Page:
Hart v. Curry, 238 N.C. 448 (1953)

Oct. 21, 1953 · Supreme Court of North Carolina
238 N.C. 448


(Filed 21 October, 1953.)

Negligence § SI—

It is not required that defendant should have been able to anticipate the precise injury which occurred in order for his negligent act or omission to be the proximate cause of the injury, but it is sufficient for this purpose if defendant, in the exercise of reasonable care, might have foreseen that some injury would probably result therefrom.

Appeal by plaintiff from Bone, J., June Term, 1953, of Pasquotank.

This is a civil action to recover for the wrongful death of the plaintiff’s intestate which it is alleged resulted from the negligence of the defendant.

The facts with respect to- the manner in which the plaintiff’s intestate met his death are fully stated in the opinion on a former appeal, reported in 237 N.C. 260, 74 S.E. 2d 649, and will not be restated herein.

In the trial below the jury answered the issue of negligence against the plaintiff and judgment was entered on the verdict. The plaintiff appeals, assigning error.

Robert B. Lowry and John H. Hall for appellant.

LeRoy & Goodwin for appellee.

Denny, J.

The plaintiff assigns as error the following portion of the charge to the jury: “For it to be said that the defendant’s negligence was *449tbe proximate cause of tbe death of plaintiff’s intestate, it must be shown that tbe death of plaintiff’s intestate was tbe natural and probable result of tbe defendant’s negligence, and that it ought to have been foreseen, in tbe light of all of tbe surrounding facts and circumstances.”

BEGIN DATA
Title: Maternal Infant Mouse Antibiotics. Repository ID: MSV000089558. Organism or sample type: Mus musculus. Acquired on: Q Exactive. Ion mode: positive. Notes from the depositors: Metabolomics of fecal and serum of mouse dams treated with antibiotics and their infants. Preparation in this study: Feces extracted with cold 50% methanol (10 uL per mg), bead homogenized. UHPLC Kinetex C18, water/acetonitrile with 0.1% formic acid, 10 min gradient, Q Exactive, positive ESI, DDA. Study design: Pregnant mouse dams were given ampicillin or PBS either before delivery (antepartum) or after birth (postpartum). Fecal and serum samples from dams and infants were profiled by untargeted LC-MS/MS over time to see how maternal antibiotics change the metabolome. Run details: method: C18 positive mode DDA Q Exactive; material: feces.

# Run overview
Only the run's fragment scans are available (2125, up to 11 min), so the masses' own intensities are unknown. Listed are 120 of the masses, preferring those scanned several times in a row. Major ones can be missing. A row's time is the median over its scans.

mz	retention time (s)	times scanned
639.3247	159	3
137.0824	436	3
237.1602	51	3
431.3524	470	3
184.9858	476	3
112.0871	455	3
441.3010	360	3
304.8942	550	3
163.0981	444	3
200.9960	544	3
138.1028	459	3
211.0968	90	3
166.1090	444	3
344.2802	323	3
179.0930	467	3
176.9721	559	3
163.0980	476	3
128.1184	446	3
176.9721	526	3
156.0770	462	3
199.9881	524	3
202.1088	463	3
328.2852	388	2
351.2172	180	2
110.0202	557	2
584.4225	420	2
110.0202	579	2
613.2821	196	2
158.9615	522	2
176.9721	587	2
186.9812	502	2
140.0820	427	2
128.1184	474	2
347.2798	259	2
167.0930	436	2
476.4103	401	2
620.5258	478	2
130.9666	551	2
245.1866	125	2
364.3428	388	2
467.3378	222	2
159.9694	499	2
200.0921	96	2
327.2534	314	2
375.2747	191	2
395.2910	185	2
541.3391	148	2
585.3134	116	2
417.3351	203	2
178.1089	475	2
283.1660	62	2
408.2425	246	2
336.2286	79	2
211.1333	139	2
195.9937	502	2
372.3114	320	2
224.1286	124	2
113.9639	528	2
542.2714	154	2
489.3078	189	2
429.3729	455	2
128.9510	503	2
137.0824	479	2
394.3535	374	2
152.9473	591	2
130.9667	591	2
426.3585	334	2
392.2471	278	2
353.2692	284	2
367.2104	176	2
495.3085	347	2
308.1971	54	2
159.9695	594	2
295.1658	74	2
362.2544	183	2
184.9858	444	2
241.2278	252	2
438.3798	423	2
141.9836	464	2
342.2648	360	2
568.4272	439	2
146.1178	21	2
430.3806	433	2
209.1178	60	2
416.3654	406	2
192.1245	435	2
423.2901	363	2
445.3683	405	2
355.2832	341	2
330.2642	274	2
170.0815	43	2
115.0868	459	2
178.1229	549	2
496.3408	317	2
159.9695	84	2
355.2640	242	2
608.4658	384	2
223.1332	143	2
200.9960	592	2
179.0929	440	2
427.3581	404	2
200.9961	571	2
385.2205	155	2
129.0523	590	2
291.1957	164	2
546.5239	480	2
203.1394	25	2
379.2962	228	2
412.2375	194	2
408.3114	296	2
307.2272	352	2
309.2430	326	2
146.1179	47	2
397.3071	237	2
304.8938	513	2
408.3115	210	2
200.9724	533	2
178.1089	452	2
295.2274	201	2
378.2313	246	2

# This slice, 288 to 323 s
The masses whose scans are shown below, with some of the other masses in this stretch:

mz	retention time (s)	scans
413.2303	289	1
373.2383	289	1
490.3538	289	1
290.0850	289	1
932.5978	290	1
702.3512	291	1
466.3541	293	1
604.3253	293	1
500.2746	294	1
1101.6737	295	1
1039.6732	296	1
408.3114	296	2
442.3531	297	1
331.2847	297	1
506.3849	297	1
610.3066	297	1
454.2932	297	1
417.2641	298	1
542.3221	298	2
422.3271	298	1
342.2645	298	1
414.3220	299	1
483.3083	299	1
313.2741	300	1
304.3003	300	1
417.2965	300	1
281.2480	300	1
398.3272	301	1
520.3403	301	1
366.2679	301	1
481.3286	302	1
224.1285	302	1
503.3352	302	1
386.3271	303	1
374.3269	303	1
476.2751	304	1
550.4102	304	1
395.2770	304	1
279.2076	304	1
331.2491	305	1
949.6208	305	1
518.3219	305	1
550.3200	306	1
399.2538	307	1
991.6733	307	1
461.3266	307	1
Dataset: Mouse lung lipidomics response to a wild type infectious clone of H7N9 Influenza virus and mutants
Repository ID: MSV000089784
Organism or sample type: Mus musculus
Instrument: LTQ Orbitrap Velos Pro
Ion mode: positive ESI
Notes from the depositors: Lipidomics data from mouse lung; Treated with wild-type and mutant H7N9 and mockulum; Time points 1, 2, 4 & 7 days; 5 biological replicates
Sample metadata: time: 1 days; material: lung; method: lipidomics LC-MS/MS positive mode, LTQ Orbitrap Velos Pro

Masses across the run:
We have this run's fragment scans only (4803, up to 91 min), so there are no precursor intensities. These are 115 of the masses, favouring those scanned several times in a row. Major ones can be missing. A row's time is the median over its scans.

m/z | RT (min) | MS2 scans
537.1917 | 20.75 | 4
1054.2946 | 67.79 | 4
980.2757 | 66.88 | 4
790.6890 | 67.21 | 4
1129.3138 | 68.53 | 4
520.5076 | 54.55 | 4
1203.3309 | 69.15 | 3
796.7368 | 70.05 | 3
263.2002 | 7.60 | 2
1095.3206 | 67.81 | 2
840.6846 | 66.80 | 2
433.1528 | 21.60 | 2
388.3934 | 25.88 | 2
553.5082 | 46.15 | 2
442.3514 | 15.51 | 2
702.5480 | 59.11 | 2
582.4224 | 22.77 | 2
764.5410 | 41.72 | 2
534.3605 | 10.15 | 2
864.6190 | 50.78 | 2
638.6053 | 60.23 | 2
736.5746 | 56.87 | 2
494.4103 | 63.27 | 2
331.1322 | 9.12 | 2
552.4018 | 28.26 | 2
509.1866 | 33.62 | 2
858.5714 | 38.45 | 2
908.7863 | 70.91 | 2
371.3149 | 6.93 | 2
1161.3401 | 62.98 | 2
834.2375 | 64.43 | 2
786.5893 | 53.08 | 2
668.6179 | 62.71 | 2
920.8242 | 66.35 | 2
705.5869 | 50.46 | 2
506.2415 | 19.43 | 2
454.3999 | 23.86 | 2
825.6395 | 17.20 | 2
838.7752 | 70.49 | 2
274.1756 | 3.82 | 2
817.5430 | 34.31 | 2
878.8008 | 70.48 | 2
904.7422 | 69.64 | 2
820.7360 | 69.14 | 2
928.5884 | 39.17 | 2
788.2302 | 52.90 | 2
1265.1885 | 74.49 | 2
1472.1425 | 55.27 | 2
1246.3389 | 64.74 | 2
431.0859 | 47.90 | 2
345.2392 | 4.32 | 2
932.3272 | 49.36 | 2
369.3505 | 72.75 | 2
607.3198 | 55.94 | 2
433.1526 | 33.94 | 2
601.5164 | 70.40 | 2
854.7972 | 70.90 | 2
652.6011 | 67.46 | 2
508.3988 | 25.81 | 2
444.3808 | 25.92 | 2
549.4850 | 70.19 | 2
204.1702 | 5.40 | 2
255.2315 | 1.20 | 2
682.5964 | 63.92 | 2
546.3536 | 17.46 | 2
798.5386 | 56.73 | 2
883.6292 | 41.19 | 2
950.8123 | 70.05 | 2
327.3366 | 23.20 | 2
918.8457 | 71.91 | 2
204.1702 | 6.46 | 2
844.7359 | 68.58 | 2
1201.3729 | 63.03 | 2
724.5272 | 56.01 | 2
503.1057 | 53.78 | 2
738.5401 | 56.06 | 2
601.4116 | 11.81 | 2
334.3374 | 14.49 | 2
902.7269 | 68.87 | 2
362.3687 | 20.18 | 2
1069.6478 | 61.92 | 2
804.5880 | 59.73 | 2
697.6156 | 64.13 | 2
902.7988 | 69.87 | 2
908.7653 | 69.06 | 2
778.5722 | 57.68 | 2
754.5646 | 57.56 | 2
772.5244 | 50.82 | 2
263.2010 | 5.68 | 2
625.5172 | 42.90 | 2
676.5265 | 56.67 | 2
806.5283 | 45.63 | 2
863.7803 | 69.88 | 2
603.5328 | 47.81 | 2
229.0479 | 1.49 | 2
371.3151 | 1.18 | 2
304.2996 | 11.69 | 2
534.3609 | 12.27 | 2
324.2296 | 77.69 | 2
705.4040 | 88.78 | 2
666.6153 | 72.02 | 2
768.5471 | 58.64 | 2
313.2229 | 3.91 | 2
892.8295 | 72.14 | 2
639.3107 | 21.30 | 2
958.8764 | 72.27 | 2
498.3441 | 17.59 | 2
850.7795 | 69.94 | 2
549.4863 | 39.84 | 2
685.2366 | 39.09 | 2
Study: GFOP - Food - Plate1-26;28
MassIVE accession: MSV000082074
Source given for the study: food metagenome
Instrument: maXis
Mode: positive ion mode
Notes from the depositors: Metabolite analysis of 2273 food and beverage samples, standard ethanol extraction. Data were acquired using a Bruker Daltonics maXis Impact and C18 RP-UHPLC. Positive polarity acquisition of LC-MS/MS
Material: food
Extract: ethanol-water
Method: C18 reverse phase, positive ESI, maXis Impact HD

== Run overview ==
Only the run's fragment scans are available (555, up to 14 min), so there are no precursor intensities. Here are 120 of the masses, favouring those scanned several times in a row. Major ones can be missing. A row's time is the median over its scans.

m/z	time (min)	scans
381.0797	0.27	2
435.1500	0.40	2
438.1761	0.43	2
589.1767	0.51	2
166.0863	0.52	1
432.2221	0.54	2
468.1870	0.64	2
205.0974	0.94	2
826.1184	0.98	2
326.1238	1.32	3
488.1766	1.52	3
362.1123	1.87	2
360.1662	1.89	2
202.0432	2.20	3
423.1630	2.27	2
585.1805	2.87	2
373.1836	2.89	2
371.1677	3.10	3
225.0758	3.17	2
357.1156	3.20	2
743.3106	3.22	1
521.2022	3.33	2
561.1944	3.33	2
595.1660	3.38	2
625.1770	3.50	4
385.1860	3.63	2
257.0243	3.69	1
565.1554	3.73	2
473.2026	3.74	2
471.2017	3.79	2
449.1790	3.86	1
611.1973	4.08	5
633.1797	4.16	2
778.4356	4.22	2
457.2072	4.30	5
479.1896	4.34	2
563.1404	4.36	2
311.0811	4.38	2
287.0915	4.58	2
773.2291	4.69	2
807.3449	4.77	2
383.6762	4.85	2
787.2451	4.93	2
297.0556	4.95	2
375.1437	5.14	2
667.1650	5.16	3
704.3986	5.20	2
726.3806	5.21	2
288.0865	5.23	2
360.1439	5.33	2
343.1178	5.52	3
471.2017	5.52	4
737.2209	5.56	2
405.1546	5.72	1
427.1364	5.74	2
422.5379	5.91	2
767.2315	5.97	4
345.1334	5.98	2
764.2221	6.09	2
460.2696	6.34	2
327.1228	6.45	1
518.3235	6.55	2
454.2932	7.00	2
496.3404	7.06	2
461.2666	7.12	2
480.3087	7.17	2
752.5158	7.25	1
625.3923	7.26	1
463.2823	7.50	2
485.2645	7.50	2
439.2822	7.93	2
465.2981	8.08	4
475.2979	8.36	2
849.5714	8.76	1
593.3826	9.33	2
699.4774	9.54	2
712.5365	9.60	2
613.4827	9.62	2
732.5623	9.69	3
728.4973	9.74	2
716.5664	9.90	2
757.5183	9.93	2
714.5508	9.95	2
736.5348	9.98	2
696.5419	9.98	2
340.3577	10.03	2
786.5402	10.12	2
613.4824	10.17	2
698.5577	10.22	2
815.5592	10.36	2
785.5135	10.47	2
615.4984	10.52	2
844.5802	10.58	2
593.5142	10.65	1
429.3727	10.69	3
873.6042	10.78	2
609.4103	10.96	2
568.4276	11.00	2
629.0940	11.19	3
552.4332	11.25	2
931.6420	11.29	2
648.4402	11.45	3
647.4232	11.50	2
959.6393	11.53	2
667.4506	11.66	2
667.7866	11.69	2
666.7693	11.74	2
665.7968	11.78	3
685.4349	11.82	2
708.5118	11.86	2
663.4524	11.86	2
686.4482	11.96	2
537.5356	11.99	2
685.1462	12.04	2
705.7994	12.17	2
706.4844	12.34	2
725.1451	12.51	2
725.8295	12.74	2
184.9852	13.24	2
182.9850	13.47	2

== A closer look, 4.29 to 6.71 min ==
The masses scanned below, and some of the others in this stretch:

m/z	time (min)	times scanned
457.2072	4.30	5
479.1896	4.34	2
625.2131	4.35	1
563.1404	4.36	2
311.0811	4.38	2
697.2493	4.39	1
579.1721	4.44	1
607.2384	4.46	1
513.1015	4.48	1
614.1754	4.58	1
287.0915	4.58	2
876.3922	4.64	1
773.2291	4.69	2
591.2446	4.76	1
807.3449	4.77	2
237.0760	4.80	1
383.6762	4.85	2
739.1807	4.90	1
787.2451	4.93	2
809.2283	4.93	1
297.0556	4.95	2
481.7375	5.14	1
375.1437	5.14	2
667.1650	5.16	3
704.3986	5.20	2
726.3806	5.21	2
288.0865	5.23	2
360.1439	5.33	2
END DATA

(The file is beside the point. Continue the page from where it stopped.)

This instruction is not in accord with our decisions on tbe question of foreseeability. Tbe test of foreseeability does not require that tbe negligent person should have been able to foresee tbe injury in the precise form in which it actually occurred, or to anticipate tbe particular consequences which actually flowed from bis act or omission. 38 Am. Jur., Negligence, section 62, page 713.

All that tbe plaintiff is required to prove on tbe question of foreseeability, in determining proximate cause, is that in “tbe exercise of reasonable care, tbe defendant might have foreseen that some injury would result from bis act or omission, or that consequences of a generally injurious nature might have been expected.” 21 A. & E. Ency. of Law (2nd Ed.), page 487, quoted with approval in Drum v. Miller, 135 N.C. 204 (p. 215), 47 S.E. 421, 65 L.R.A. 890, 102 Am. St. Rep. 528; Hall v. Coble Dairies, 234 N.C. 206, 67 S.E. 2d 63; McIntyre v. Elevator Co., 230 N.C. 539, 54 S.E. 2d 45; Lee v. Upholstery Co., 227 N.C. 88, 40 S.E. 2d 688.

In Drum v. Miller, supra, tbe court instructed tbe jury that before they could find for tbe plaintiff they “were required to find that tbe defendant was at tbe time able to foresee, by tbe exercise of ordinary care, not only that injury would result but that tbe particular injury which was received by tbe plaintiff would be tbe natural and probable consequence of bis act.” This instruction was held to be erroneous and prejudicial to tbe plaintiff.

Likewise, in tbe instant case, tbe assignment of error must be sustained. Tbe plaintiff is entitled to a new trial and it is so ordered.

New trial.